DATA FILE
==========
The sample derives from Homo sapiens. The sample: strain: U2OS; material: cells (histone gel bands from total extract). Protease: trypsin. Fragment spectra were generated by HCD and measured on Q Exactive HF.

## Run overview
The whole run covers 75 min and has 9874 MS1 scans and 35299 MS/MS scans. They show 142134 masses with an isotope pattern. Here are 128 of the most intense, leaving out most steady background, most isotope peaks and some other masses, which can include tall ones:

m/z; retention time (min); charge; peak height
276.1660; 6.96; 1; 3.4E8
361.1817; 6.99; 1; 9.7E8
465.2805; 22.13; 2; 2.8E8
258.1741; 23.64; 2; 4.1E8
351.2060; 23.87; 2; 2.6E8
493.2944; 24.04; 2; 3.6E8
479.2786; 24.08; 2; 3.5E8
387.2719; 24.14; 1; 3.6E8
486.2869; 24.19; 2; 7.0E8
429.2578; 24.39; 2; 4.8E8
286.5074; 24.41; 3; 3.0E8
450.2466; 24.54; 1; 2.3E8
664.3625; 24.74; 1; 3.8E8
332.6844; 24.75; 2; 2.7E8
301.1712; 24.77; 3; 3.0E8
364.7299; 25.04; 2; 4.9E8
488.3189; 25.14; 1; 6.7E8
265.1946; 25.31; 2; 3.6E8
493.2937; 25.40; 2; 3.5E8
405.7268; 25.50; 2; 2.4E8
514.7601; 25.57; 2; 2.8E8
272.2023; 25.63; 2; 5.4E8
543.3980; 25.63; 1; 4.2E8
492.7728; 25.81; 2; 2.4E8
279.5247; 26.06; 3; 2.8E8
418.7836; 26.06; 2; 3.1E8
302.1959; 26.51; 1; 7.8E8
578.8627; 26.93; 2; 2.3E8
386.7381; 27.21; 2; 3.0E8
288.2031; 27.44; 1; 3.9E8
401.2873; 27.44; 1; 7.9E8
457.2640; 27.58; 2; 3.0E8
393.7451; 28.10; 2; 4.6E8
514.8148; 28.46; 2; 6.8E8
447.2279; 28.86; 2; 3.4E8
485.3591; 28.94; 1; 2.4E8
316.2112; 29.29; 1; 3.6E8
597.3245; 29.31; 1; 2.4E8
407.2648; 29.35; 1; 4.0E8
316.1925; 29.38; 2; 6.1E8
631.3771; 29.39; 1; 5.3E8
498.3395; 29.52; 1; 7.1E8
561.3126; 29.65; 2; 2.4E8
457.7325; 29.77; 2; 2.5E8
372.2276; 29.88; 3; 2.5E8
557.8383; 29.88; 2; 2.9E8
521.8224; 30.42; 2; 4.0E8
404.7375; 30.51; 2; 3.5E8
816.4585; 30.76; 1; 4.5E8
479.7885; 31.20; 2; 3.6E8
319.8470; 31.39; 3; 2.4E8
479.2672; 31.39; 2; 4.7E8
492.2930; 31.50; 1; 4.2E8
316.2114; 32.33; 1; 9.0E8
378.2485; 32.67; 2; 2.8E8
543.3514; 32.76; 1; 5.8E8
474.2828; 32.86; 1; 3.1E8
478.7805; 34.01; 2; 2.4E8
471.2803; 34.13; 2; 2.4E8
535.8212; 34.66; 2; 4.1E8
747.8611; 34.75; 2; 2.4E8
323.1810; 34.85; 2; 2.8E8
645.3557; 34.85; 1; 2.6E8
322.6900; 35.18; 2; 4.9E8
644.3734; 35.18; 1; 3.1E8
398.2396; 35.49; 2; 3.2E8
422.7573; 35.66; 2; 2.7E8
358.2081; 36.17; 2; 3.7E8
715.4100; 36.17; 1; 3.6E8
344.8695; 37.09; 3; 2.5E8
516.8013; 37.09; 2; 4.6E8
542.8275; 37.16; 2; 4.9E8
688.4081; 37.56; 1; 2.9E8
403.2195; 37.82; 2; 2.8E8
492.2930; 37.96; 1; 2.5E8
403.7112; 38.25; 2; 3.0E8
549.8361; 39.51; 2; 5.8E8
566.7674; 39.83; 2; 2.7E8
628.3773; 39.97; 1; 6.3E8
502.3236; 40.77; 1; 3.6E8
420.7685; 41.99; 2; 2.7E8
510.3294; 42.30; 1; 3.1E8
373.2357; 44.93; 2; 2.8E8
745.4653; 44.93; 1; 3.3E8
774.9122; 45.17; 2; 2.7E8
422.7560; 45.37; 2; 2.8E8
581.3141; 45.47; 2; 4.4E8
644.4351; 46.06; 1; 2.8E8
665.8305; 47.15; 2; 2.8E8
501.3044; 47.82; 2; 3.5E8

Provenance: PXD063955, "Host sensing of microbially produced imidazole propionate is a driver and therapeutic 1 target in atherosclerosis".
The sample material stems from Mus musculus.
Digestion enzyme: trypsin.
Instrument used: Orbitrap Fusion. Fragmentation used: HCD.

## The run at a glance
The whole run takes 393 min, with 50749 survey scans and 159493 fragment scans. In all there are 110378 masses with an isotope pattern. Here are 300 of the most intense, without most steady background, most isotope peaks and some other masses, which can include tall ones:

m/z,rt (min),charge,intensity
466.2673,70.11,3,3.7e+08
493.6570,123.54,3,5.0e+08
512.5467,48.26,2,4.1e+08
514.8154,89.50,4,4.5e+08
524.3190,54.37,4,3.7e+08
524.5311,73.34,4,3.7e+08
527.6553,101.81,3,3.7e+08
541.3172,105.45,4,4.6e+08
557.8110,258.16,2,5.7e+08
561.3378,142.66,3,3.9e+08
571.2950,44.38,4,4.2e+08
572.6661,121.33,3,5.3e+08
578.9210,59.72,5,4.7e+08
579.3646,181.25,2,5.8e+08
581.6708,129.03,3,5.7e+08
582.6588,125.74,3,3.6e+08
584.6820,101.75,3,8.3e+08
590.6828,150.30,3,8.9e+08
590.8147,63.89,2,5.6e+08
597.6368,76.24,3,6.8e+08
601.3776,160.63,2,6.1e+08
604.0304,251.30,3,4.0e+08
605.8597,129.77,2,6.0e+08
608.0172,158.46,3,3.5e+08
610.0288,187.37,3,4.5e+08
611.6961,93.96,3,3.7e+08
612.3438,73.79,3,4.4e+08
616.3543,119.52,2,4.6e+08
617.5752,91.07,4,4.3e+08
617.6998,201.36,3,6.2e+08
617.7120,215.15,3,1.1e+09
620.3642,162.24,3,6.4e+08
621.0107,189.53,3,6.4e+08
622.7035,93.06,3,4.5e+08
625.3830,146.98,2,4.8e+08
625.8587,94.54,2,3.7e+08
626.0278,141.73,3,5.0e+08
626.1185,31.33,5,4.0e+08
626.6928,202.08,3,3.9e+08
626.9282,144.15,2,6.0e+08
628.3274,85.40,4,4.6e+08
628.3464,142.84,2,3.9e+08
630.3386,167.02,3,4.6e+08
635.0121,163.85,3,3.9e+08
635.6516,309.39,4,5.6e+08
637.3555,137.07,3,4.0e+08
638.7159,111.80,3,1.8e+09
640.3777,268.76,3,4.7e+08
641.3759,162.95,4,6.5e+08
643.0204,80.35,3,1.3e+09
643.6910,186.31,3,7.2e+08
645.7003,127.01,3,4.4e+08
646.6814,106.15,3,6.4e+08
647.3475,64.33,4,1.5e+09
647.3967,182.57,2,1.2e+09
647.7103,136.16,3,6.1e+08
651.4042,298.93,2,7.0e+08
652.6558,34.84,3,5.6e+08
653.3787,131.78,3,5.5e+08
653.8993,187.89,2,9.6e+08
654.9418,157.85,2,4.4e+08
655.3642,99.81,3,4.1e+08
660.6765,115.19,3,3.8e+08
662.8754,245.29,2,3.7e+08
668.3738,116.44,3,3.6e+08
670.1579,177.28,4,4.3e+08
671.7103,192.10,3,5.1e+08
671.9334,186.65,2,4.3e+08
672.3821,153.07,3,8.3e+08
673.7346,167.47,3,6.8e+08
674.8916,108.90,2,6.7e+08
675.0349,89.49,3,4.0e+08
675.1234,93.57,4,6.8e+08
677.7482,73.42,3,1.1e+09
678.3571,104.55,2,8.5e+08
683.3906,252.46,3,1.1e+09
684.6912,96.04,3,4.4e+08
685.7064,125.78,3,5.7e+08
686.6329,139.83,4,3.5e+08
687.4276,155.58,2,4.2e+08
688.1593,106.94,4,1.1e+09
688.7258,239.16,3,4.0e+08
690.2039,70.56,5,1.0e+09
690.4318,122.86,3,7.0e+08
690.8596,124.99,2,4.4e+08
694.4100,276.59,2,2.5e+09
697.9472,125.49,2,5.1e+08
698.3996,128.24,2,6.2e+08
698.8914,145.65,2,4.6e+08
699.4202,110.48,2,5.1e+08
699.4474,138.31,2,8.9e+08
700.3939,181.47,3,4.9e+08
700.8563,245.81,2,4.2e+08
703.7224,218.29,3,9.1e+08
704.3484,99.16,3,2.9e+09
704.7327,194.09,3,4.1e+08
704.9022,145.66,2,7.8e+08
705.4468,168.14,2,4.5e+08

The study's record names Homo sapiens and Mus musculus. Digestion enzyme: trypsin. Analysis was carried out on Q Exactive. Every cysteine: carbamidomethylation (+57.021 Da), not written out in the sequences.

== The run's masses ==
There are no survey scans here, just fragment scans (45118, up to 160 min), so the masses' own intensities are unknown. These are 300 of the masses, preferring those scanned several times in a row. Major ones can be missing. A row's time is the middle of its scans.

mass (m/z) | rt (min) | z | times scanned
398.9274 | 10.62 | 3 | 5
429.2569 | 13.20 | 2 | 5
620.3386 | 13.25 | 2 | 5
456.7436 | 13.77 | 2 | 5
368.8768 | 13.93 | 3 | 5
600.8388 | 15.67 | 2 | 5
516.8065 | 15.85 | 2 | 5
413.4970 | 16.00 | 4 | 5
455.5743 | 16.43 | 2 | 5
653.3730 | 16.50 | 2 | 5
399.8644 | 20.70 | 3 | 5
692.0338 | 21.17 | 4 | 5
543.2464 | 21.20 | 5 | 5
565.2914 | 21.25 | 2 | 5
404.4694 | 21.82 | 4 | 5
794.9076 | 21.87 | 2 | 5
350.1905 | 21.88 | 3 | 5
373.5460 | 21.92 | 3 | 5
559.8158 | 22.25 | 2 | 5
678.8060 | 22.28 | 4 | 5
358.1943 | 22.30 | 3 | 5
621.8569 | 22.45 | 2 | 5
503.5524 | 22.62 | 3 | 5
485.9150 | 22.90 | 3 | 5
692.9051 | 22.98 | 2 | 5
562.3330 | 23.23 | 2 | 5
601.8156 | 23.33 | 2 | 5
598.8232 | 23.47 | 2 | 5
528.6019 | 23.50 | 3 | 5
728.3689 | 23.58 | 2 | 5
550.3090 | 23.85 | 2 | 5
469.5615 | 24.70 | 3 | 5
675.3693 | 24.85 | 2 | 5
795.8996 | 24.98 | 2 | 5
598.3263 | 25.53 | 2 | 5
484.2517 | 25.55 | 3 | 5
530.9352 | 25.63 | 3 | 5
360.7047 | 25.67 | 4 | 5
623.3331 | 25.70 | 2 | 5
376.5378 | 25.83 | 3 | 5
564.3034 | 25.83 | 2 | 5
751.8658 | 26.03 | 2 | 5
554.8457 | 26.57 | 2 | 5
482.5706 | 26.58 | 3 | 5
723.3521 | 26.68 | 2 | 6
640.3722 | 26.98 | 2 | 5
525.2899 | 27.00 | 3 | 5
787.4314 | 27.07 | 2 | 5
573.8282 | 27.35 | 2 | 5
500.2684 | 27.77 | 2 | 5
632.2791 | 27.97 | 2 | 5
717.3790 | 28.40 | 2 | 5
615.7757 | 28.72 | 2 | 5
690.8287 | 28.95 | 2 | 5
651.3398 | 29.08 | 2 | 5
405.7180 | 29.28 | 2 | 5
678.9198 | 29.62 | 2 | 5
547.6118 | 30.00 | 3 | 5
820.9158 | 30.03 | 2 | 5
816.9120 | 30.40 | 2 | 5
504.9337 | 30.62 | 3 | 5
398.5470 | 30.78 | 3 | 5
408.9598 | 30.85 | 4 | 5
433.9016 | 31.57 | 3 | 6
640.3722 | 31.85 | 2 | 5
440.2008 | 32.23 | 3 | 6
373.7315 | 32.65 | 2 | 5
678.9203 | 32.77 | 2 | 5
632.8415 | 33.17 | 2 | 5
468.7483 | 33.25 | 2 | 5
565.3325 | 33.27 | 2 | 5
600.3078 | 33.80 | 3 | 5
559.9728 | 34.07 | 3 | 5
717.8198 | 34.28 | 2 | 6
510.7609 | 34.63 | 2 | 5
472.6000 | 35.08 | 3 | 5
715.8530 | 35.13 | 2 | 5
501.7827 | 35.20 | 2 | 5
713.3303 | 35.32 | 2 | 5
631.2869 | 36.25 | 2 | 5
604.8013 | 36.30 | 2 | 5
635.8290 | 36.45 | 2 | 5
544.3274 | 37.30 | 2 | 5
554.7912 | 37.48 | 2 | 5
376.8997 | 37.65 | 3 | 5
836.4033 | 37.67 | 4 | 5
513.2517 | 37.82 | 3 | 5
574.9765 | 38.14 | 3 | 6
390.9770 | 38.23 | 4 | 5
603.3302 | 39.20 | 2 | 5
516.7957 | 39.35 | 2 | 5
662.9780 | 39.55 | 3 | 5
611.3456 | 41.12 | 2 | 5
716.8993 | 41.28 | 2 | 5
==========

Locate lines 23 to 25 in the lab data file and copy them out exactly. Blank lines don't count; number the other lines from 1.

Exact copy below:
493.2937; 25.40; 2; 3.5E8
405.7268; 25.50; 2; 2.4E8
514.7601; 25.57; 2; 2.8E8